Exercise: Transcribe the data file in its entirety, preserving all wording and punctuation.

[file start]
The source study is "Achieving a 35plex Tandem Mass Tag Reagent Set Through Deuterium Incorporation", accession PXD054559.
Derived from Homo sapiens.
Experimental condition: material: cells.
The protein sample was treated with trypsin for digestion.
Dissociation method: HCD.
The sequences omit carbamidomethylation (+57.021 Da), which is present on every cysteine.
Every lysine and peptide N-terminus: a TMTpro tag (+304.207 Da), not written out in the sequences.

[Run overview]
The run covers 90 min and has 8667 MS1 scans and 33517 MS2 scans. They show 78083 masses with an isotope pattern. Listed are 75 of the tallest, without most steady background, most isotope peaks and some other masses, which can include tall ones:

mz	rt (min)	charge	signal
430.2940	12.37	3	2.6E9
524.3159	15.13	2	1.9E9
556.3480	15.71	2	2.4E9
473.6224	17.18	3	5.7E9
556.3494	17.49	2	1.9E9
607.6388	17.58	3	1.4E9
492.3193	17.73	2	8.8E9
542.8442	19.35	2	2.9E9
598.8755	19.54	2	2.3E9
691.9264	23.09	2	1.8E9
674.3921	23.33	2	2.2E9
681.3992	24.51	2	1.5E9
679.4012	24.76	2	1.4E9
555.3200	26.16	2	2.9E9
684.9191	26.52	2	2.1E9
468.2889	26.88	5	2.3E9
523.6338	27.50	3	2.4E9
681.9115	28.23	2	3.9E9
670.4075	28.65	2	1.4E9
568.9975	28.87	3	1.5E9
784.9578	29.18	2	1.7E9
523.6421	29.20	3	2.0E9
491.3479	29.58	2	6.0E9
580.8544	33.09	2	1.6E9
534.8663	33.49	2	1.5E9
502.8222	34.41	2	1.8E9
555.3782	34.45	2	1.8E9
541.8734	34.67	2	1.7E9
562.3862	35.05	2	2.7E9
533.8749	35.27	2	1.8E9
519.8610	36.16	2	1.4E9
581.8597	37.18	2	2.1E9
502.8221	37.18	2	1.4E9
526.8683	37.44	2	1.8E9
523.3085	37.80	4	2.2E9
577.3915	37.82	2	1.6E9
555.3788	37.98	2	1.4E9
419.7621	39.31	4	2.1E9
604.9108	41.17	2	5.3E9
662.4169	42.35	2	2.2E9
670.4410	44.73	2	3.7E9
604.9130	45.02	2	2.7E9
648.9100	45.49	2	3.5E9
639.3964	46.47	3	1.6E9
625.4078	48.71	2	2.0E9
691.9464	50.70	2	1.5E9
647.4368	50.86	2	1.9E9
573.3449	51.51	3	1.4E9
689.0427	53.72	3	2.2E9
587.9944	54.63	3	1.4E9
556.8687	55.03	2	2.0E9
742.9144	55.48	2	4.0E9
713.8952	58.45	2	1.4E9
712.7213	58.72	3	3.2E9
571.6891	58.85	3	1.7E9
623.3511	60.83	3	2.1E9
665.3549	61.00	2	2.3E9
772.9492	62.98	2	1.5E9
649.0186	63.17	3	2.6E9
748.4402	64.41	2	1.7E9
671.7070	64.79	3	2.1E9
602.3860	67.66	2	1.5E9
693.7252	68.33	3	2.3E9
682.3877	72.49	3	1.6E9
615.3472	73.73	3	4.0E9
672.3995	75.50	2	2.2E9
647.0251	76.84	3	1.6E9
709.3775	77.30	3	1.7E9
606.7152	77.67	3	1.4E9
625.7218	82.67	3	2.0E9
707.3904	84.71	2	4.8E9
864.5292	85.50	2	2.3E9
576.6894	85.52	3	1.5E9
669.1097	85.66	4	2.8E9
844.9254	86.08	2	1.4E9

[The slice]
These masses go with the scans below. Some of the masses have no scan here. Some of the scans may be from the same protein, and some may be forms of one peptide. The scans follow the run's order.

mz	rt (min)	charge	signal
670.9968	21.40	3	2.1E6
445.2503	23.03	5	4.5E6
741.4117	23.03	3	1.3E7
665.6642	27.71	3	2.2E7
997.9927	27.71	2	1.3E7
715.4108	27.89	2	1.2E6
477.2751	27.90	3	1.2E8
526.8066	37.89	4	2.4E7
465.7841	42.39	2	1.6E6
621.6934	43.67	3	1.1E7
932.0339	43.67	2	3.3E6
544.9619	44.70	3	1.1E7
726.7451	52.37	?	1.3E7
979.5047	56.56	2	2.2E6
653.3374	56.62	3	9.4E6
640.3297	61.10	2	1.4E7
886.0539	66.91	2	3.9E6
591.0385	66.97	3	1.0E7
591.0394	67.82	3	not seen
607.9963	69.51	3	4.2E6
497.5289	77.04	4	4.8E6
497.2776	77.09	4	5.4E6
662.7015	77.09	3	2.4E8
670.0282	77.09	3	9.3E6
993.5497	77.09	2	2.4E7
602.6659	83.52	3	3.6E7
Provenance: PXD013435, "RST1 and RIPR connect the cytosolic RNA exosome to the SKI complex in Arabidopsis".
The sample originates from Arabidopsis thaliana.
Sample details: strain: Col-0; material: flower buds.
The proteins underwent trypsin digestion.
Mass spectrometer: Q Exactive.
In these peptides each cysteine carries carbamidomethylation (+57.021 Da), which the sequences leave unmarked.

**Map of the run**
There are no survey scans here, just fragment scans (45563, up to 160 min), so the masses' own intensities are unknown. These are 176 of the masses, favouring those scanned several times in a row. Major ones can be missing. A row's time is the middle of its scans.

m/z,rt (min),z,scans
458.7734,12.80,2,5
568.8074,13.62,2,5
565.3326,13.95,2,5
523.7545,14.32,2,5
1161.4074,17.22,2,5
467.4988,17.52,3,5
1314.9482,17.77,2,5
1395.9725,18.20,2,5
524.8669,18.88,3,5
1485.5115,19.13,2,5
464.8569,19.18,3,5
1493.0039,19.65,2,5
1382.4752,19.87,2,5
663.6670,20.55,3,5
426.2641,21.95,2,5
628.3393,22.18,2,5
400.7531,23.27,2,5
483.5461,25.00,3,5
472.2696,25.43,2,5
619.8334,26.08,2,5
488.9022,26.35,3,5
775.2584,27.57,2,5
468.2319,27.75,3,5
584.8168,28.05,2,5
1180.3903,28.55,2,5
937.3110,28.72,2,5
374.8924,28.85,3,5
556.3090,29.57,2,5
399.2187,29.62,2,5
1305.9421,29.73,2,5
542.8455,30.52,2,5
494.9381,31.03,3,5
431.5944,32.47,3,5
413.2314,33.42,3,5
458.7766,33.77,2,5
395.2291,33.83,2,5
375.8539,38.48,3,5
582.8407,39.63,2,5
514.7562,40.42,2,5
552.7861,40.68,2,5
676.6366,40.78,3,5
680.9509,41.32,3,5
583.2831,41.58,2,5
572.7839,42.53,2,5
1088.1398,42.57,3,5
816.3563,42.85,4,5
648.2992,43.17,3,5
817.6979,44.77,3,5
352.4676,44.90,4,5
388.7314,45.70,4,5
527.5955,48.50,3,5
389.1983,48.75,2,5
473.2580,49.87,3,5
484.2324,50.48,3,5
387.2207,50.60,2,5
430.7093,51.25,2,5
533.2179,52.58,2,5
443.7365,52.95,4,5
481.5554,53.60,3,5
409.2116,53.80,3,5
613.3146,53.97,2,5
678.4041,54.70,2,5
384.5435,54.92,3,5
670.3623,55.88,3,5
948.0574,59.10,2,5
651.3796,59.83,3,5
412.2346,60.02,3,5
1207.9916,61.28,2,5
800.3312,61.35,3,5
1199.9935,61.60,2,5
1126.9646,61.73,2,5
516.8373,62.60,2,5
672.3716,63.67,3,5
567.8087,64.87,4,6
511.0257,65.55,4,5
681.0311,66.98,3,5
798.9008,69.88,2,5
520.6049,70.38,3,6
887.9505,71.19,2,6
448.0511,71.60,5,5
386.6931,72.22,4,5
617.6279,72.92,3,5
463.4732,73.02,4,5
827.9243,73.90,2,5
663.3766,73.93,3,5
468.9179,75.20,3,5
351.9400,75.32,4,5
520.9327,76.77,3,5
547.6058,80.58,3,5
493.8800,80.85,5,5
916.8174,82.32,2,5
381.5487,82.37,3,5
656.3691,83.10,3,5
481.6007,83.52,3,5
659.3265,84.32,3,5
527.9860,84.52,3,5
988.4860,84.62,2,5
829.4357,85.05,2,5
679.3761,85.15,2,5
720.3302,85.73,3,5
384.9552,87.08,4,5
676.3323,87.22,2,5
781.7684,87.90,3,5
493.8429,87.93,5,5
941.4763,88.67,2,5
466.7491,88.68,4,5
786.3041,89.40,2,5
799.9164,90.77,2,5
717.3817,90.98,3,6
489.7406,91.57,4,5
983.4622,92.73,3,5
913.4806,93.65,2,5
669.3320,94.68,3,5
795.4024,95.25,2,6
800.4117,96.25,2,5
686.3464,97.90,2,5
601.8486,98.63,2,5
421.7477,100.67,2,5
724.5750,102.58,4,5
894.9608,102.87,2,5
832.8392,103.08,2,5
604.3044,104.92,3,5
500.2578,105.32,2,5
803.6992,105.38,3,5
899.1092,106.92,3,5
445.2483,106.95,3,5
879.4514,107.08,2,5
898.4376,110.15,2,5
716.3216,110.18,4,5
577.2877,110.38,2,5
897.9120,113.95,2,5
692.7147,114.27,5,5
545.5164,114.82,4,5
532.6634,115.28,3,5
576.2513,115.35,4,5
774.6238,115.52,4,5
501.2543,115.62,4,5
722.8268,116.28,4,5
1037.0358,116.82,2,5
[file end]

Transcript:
The source study is "Achieving a 35plex Tandem Mass Tag Reagent Set Through Deuterium Incorporation", accession PXD054559.
Derived from Homo sapiens.
Experimental condition: material: cells.
The protein sample was treated with trypsin for digestion.
Dissociation method: HCD.
The sequences omit carbamidomethylation (+57.021 Da), which is present on every cysteine.
Every lysine and peptide N-terminus: a TMTpro tag (+304.207 Da), not written out in the sequences.

[Run overview]
The run covers 90 min and has 8667 MS1 scans and 33517 MS2 scans. They show 78083 masses with an isotope pattern. Listed are 75 of the tallest, without most steady background, most isotope peaks and some other masses, which can include tall ones:

mz	rt (min)	charge	signal
430.2940	12.37	3	2.6E9
524.3159	15.13	2	1.9E9
556.3480	15.71	2	2.4E9
473.6224	17.18	3	5.7E9
556.3494	17.49	2	1.9E9
607.6388	17.58	3	1.4E9
492.3193	17.73	2	8.8E9
542.8442	19.35	2	2.9E9
598.8755	19.54	2	2.3E9
691.9264	23.09	2	1.8E9
674.3921	23.33	2	2.2E9
681.3992	24.51	2	1.5E9
679.4012	24.76	2	1.4E9
555.3200	26.16	2	2.9E9
684.9191	26.52	2	2.1E9
468.2889	26.88	5	2.3E9
523.6338	27.50	3	2.4E9
681.9115	28.23	2	3.9E9
670.4075	28.65	2	1.4E9
568.9975	28.87	3	1.5E9
784.9578	29.18	2	1.7E9
523.6421	29.20	3	2.0E9
491.3479	29.58	2	6.0E9
580.8544	33.09	2	1.6E9
534.8663	33.49	2	1.5E9
502.8222	34.41	2	1.8E9
555.3782	34.45	2	1.8E9
541.8734	34.67	2	1.7E9
562.3862	35.05	2	2.7E9
533.8749	35.27	2	1.8E9
519.8610	36.16	2	1.4E9
581.8597	37.18	2	2.1E9
502.8221	37.18	2	1.4E9
526.8683	37.44	2	1.8E9
523.3085	37.80	4	2.2E9
577.3915	37.82	2	1.6E9
555.3788	37.98	2	1.4E9
419.7621	39.31	4	2.1E9
604.9108	41.17	2	5.3E9
662.4169	42.35	2	2.2E9
670.4410	44.73	2	3.7E9
604.9130	45.02	2	2.7E9
648.9100	45.49	2	3.5E9
639.3964	46.47	3	1.6E9
625.4078	48.71	2	2.0E9
691.9464	50.70	2	1.5E9
647.4368	50.86	2	1.9E9
573.3449	51.51	3	1.4E9
689.0427	53.72	3	2.2E9
587.9944	54.63	3	1.4E9
556.8687	55.03	2	2.0E9
742.9144	55.48	2	4.0E9
713.8952	58.45	2	1.4E9
712.7213	58.72	3	3.2E9
571.6891	58.85	3	1.7E9
623.3511	60.83	3	2.1E9
665.3549	61.00	2	2.3E9
772.9492	62.98	2	1.5E9
649.0186	63.17	3	2.6E9
748.4402	64.41	2	1.7E9
671.7070	64.79	3	2.1E9
602.3860	67.66	2	1.5E9
693.7252	68.33	3	2.3E9
682.3877	72.49	3	1.6E9
615.3472	73.73	3	4.0E9
672.3995	75.50	2	2.2E9
647.0251	76.84	3	1.6E9
709.3775	77.30	3	1.7E9
606.7152	77.67	3	1.4E9
625.7218	82.67	3	2.0E9
707.3904	84.71	2	4.8E9
864.5292	85.50	2	2.3E9
576.6894	85.52	3	1.5E9
669.1097	85.66	4	2.8E9
844.9254	86.08	2	1.4E9

[The slice]
These masses go with the scans below. Some of the masses have no scan here. Some of the scans may be from the same protein, and some may be forms of one peptide. The scans follow the run's order.

mz	rt (min)	charge	signal
670.9968	21.40	3	2.1E6
445.2503	23.03	5	4.5E6
741.4117	23.03	3	1.3E7
665.6642	27.71	3	2.2E7
997.9927	27.71	2	1.3E7
715.4108	27.89	2	1.2E6
477.2751	27.90	3	1.2E8
526.8066	37.89	4	2.4E7
465.7841	42.39	2	1.6E6
621.6934	43.67	3	1.1E7
932.0339	43.67	2	3.3E6
544.9619	44.70	3	1.1E7
726.7451	52.37	?	1.3E7
979.5047	56.56	2	2.2E6
653.3374	56.62	3	9.4E6
640.3297	61.10	2	1.4E7
886.0539	66.91	2	3.9E6
591.0385	66.97	3	1.0E7
591.0394	67.82	3	not seen
607.9963	69.51	3	4.2E6
497.5289	77.04	4	4.8E6
497.2776	77.09	4	5.4E6
662.7015	77.09	3	2.4E8
670.0282	77.09	3	9.3E6
993.5497	77.09	2	2.4E7
602.6659	83.52	3	3.6E7
Provenance: PXD013435, "RST1 and RIPR connect the cytosolic RNA exosome to the SKI complex in Arabidopsis".
The sample originates from Arabidopsis thaliana.
Sample details: strain: Col-0; material: flower buds.
The proteins underwent trypsin digestion.
Mass spectrometer: Q Exactive.
In these peptides each cysteine carries carbamidomethylation (+57.021 Da), which the sequences leave unmarked.

**Map of the run**
There are no survey scans here, just fragment scans (45563, up to 160 min), so the masses' own intensities are unknown. These are 176 of the masses, favouring those scanned several times in a row. Major ones can be missing. A row's time is the middle of its scans.

m/z,rt (min),z,scans
458.7734,12.80,2,5
568.8074,13.62,2,5
565.3326,13.95,2,5
523.7545,14.32,2,5
1161.4074,17.22,2,5
467.4988,17.52,3,5
1314.9482,17.77,2,5
1395.9725,18.20,2,5
524.8669,18.88,3,5
1485.5115,19.13,2,5
464.8569,19.18,3,5
1493.0039,19.65,2,5
1382.4752,19.87,2,5
663.6670,20.55,3,5
426.2641,21.95,2,5
628.3393,22.18,2,5
400.7531,23.27,2,5
483.5461,25.00,3,5
472.2696,25.43,2,5
619.8334,26.08,2,5
488.9022,26.35,3,5
775.2584,27.57,2,5
468.2319,27.75,3,5
584.8168,28.05,2,5
1180.3903,28.55,2,5
937.3110,28.72,2,5
374.8924,28.85,3,5
556.3090,29.57,2,5
399.2187,29.62,2,5
1305.9421,29.73,2,5
542.8455,30.52,2,5
494.9381,31.03,3,5
431.5944,32.47,3,5
413.2314,33.42,3,5
458.7766,33.77,2,5
395.2291,33.83,2,5
375.8539,38.48,3,5
582.8407,39.63,2,5
514.7562,40.42,2,5
552.7861,40.68,2,5
676.6366,40.78,3,5
680.9509,41.32,3,5
583.2831,41.58,2,5
572.7839,42.53,2,5
1088.1398,42.57,3,5
816.3563,42.85,4,5
648.2992,43.17,3,5
817.6979,44.77,3,5
352.4676,44.90,4,5
388.7314,45.70,4,5
527.5955,48.50,3,5
389.1983,48.75,2,5
473.2580,49.87,3,5
484.2324,50.48,3,5
387.2207,50.60,2,5
430.7093,51.25,2,5
533.2179,52.58,2,5
443.7365,52.95,4,5
481.5554,53.60,3,5
409.2116,53.80,3,5
613.3146,53.97,2,5
678.4041,54.70,2,5
384.5435,54.92,3,5
670.3623,55.88,3,5
948.0574,59.10,2,5
651.3796,59.83,3,5
412.2346,60.02,3,5
1207.9916,61.28,2,5
800.3312,61.35,3,5
1199.9935,61.60,2,5
1126.9646,61.73,2,5
516.8373,62.60,2,5
672.3716,63.67,3,5
567.8087,64.87,4,6
511.0257,65.55,4,5
681.0311,66.98,3,5
798.9008,69.88,2,5
520.6049,70.38,3,6
887.9505,71.19,2,6
448.0511,71.60,5,5
386.6931,72.22,4,5
617.6279,72.92,3,5
463.4732,73.02,4,5
827.9243,73.90,2,5
663.3766,73.93,3,5
468.9179,75.20,3,5
351.9400,75.32,4,5
520.9327,76.77,3,5
547.6058,80.58,3,5
493.8800,80.85,5,5
916.8174,82.32,2,5
381.5487,82.37,3,5
656.3691,83.10,3,5
481.6007,83.52,3,5
659.3265,84.32,3,5
527.9860,84.52,3,5
988.4860,84.62,2,5
829.4357,85.05,2,5
679.3761,85.15,2,5
720.3302,85.73,3,5
384.9552,87.08,4,5
676.3323,87.22,2,5
781.7684,87.90,3,5
493.8429,87.93,5,5
941.4763,88.67,2,5
466.7491,88.68,4,5
786.3041,89.40,2,5
799.9164,90.77,2,5
717.3817,90.98,3,6
489.7406,91.57,4,5
983.4622,92.73,3,5
913.4806,93.65,2,5
669.3320,94.68,3,5
795.4024,95.25,2,6
800.4117,96.25,2,5
686.3464,97.90,2,5
601.8486,98.63,2,5
421.7477,100.67,2,5
724.5750,102.58,4,5
894.9608,102.87,2,5
832.8392,103.08,2,5
604.3044,104.92,3,5
500.2578,105.32,2,5
803.6992,105.38,3,5
899.1092,106.92,3,5
445.2483,106.95,3,5
879.4514,107.08,2,5
898.4376,110.15,2,5
716.3216,110.18,4,5
577.2877,110.38,2,5
897.9120,113.95,2,5
692.7147,114.27,5,5
545.5164,114.82,4,5
532.6634,115.28,3,5
576.2513,115.35,4,5
774.6238,115.52,4,5
501.2543,115.62,4,5
722.8268,116.28,4,5
1037.0358,116.82,2,5